There’s been a lot of talk about bone broth lately in the news, like this article highlighting a small take-away window that sells it by the cup and has customers lining up. It isn’t a passing craze, but a time-old tradition that is recently reappearing due to the science of it finally catching up.
As the name implies, bone broth is made primarily with bones (although vegetables are often used in conjunction), whereas the terms broth or stock refer to a liquid often made with meat or just a small amount of bones. Using somewhat meaty but collagen-dense bones like marrow or knuckle bones (or even chicken feet) yields a far more collagen-rich liquid. Bone broth is also generally simmered for a much longer amount of time than other stocks. 8-12 hours (sometimes less) is all that is needed to generate a flavorful broth/stock but is not sufficient to pull the minerals out of the bones and break down the collagen fibers.
Simmering collagen-dense bones for a longer period of time, generally a minimum of 24 hours, will begin to break down the bones to the point where they may even become a bit crumbly. This effectively pulls out the numerous vitamins and minerals, as well as gives the surrounding collagen fibers time to break down and release all those amino acids throughout your broth. The addition of a small amount of acid (apple cider vinegar is my favorite) will aid in breaking down the fibers, which helps to give you that gelling texture you may have heard mention of.
Bone broth will gel up when chilled if there are sufficient amino acids present (in the form of marrow/elastic tissues) and the heat and time simmered are great enough. I always ere on the side of caution and run mine a minimum 40 hours. My slow cooker has a 20-hour timer so sometimes I will just set it twice and call it good since I am familiar with ratios and have made it plenty of times. If you are new to broth making or can just turn your cooker on and forget it, I’d recommend aiming for 48 hours just to be safe.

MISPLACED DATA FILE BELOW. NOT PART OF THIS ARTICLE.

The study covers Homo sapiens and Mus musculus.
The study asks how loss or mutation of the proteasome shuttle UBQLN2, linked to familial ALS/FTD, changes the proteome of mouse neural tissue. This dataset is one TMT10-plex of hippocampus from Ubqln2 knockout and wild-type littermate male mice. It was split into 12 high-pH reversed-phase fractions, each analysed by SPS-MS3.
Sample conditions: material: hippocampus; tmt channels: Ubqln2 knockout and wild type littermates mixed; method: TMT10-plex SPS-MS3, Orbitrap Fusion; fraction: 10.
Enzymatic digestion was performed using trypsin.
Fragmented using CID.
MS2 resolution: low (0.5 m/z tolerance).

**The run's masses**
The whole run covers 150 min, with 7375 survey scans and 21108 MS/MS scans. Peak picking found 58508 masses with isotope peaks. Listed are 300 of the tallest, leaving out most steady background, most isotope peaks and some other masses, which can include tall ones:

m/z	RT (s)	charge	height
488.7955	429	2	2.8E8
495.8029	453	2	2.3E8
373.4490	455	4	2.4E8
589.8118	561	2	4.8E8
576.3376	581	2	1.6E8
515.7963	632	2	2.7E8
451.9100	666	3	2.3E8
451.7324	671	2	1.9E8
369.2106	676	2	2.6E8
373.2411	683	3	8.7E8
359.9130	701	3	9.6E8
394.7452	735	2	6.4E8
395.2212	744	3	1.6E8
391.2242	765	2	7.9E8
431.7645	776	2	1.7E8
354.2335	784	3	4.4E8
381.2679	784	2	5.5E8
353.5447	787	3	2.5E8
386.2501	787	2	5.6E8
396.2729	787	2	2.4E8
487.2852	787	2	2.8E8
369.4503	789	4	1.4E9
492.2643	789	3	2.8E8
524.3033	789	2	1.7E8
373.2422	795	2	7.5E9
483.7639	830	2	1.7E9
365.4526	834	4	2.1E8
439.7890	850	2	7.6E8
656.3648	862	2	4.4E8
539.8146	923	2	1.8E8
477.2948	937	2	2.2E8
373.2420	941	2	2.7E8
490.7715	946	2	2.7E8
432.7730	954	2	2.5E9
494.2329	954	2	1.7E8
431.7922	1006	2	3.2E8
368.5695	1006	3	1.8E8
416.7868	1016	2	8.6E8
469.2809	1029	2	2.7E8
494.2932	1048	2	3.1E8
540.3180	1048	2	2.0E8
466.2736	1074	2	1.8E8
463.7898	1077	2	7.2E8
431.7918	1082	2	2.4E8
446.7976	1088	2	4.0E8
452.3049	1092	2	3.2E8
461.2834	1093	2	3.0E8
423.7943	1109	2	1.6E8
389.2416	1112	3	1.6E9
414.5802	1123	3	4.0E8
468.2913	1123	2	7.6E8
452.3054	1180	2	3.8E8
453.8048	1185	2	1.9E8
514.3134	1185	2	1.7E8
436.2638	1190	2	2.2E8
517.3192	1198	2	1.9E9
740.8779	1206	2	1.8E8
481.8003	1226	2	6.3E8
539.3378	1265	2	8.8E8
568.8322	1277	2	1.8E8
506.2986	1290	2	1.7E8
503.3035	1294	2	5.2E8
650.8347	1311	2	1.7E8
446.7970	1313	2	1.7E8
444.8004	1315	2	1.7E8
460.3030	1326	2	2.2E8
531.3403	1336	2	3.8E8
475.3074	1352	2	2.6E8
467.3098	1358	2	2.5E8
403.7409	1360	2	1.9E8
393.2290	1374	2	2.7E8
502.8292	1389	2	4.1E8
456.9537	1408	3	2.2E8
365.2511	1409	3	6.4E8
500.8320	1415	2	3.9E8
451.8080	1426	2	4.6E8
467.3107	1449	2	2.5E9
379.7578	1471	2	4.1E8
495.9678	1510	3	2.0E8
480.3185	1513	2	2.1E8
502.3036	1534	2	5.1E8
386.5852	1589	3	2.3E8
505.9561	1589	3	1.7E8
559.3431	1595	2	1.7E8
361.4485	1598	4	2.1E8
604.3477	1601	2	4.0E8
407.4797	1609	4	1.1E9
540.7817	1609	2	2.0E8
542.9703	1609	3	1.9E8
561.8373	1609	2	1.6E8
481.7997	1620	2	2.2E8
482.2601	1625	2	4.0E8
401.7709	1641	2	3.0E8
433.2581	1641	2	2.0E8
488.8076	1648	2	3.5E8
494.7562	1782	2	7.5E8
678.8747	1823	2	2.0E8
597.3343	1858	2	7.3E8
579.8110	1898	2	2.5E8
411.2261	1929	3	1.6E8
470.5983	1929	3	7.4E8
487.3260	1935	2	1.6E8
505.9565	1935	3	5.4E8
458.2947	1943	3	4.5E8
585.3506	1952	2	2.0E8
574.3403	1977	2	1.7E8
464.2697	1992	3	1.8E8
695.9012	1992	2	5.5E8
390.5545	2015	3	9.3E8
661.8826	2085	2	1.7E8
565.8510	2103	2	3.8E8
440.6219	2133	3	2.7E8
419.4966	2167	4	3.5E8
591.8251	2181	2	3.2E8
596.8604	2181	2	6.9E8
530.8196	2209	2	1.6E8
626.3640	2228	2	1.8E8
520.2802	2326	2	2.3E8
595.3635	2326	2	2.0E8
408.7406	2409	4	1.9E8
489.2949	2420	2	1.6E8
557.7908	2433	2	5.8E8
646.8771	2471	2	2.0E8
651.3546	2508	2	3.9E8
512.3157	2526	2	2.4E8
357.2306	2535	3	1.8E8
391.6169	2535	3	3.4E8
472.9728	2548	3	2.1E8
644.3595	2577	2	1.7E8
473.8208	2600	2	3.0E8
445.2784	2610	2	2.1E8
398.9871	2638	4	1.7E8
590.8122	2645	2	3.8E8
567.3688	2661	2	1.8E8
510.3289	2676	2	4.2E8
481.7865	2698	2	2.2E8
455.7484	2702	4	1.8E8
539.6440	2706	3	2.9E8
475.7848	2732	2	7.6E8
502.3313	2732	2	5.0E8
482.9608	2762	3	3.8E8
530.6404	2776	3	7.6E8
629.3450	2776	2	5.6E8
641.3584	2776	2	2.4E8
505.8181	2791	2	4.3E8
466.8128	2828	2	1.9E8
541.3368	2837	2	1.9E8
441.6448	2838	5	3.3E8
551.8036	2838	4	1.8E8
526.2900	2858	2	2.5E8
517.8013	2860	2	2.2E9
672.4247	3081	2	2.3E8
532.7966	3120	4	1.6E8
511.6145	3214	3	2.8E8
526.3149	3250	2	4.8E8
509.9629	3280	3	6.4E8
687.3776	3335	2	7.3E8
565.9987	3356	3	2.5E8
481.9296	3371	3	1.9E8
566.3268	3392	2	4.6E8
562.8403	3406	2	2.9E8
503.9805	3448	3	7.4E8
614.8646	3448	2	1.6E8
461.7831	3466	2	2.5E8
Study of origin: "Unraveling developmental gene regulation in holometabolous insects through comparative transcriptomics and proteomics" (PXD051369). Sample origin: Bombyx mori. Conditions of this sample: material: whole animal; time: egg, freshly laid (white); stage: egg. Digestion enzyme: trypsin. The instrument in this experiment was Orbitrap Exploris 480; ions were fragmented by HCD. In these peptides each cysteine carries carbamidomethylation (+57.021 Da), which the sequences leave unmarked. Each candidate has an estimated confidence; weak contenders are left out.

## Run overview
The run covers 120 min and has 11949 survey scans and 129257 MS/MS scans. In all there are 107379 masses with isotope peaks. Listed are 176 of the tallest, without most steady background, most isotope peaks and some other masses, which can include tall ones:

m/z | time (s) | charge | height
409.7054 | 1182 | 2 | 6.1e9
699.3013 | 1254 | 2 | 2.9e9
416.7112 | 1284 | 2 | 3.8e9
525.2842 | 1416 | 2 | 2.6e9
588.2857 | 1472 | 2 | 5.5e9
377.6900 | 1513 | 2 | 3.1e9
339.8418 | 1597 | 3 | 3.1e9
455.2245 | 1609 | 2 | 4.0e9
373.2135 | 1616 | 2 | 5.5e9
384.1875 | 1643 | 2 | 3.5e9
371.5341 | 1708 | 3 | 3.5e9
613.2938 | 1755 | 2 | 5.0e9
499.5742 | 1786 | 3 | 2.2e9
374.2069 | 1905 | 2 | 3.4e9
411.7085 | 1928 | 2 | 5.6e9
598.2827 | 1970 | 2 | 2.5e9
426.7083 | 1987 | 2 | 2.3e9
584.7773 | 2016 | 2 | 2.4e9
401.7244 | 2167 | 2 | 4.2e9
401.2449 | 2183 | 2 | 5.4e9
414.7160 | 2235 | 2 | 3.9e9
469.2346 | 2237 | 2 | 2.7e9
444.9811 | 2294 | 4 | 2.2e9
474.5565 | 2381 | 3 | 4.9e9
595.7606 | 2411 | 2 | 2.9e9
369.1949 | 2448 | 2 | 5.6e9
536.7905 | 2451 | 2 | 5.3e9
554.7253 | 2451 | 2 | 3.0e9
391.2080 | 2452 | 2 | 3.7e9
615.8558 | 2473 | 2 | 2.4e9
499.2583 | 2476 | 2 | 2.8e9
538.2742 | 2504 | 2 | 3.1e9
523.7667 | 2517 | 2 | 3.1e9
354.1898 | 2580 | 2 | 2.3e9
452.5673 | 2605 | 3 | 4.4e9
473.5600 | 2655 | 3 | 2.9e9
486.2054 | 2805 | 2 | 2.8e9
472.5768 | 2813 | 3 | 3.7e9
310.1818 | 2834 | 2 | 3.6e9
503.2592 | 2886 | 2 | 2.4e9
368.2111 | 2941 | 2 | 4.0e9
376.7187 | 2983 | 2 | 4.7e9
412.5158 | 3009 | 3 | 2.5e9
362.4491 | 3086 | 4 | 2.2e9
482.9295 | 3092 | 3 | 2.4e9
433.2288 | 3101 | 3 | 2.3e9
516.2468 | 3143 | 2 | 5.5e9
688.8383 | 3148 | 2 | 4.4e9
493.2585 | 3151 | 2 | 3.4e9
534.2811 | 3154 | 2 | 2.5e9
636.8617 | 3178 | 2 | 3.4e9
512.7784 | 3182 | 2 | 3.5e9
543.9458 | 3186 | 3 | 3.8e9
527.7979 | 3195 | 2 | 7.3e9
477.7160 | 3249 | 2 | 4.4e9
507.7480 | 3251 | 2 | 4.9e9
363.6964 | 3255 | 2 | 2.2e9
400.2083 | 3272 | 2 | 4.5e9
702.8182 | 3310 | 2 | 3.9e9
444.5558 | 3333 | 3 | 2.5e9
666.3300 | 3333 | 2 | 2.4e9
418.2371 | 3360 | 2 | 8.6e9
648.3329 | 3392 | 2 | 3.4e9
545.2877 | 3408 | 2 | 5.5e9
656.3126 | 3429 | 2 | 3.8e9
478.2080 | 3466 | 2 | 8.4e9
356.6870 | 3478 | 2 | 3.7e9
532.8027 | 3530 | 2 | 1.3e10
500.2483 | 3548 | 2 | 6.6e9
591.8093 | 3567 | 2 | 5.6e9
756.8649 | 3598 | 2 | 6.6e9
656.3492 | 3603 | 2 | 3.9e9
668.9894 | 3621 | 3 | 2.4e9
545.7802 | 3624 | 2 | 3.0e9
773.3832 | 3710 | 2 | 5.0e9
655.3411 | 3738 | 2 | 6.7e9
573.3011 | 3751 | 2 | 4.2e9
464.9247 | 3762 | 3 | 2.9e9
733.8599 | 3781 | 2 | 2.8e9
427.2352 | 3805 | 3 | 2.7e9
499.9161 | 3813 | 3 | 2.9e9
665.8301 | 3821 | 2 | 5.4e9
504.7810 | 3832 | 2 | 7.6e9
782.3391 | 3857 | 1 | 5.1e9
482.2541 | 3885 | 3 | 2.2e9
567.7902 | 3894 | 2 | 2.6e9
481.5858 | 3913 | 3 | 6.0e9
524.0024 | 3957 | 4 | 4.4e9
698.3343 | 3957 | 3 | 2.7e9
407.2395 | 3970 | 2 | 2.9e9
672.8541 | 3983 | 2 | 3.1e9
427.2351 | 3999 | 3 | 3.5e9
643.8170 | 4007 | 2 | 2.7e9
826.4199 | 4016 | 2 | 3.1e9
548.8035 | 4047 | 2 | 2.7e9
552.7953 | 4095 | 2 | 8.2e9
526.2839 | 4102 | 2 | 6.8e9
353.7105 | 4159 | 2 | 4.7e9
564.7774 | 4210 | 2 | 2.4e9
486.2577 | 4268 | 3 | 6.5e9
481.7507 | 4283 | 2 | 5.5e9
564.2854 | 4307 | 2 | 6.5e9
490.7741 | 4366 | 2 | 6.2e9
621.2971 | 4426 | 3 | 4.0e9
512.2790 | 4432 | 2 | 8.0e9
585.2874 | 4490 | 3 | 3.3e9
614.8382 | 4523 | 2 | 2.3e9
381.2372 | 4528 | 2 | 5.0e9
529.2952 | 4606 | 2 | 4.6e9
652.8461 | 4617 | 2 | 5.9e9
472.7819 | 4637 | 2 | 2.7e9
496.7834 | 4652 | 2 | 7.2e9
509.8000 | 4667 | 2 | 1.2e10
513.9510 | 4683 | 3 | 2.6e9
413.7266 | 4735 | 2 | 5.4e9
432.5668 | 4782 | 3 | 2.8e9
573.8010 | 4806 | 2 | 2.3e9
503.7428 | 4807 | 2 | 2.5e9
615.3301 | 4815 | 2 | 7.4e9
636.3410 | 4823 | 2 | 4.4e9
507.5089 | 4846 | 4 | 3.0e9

The ratios of bones to liquid is one of the most important aspects of the recipe. But the bones you use can also impact whether or not it gels. If your bone broth doesn’t gel, it isn’t the end of the world! You will likely still end up with a far more nutrient-dense broth than you could buy in stores. You also have the option of adding various extra vegetables if you cooker will fit them. Carrots, celery, leeks, etc. Make it your own and experiment with just how much garlic you can stand.
Foolproof Bone Broth
Yields: about 8 c. broth
12 c. filtered water
½ c. apple cider vinegar
1 onion, roughly chopped
4-6 sprigs fresh herbs (thyme and sage are used here but rosemary is my favorite)
4+ cloves garlic
sea salt, to taste
Place all the ingredients into a large slow cooker (it may fit in a minimum 4 QT size but I use a 6 QT). Cook on ‘high’ for 48 hours. If your crockpot has a timer that doesn’t go up to 48, just keep resetting it when it stops. After it’s done, allow it to come to room temperature before pouring the broth through a strainer. Discard the cooked bits and bones (unless you have dogs, they love them!) and pour the strained broth into glass jars.
Once refrigerated, the fat will solidify on top and can be used for high heat cooking needs or added a little at a time to the broth when consumed. I like to add my sea salt as I use it to better gauge what it needs for flavor. Usually ½ tsp. per 12 oz. mug of straight broth works well. That amount will vary if you the bone broth is being used for soups or stews instead.
*Note: if choosing to use chicken bones, use an entire chicken carcass, or two. You can use chicken feet for the extra collagen tissues, which will help the broth gel up more.
*Edit: I now use my 6-QT Instant Pot to make all my bone broth. I’ll run the recipe above through on a 90-minute, high-pressure cycle. Then pour out the broth and run it again with the same bones, but new aromatics (onion, herbs, garlic), water and ACV and set it for 120 minutes the second round. The second batch never gels nearly as much as the first but it still tastes delicious and makes a great stock for soups.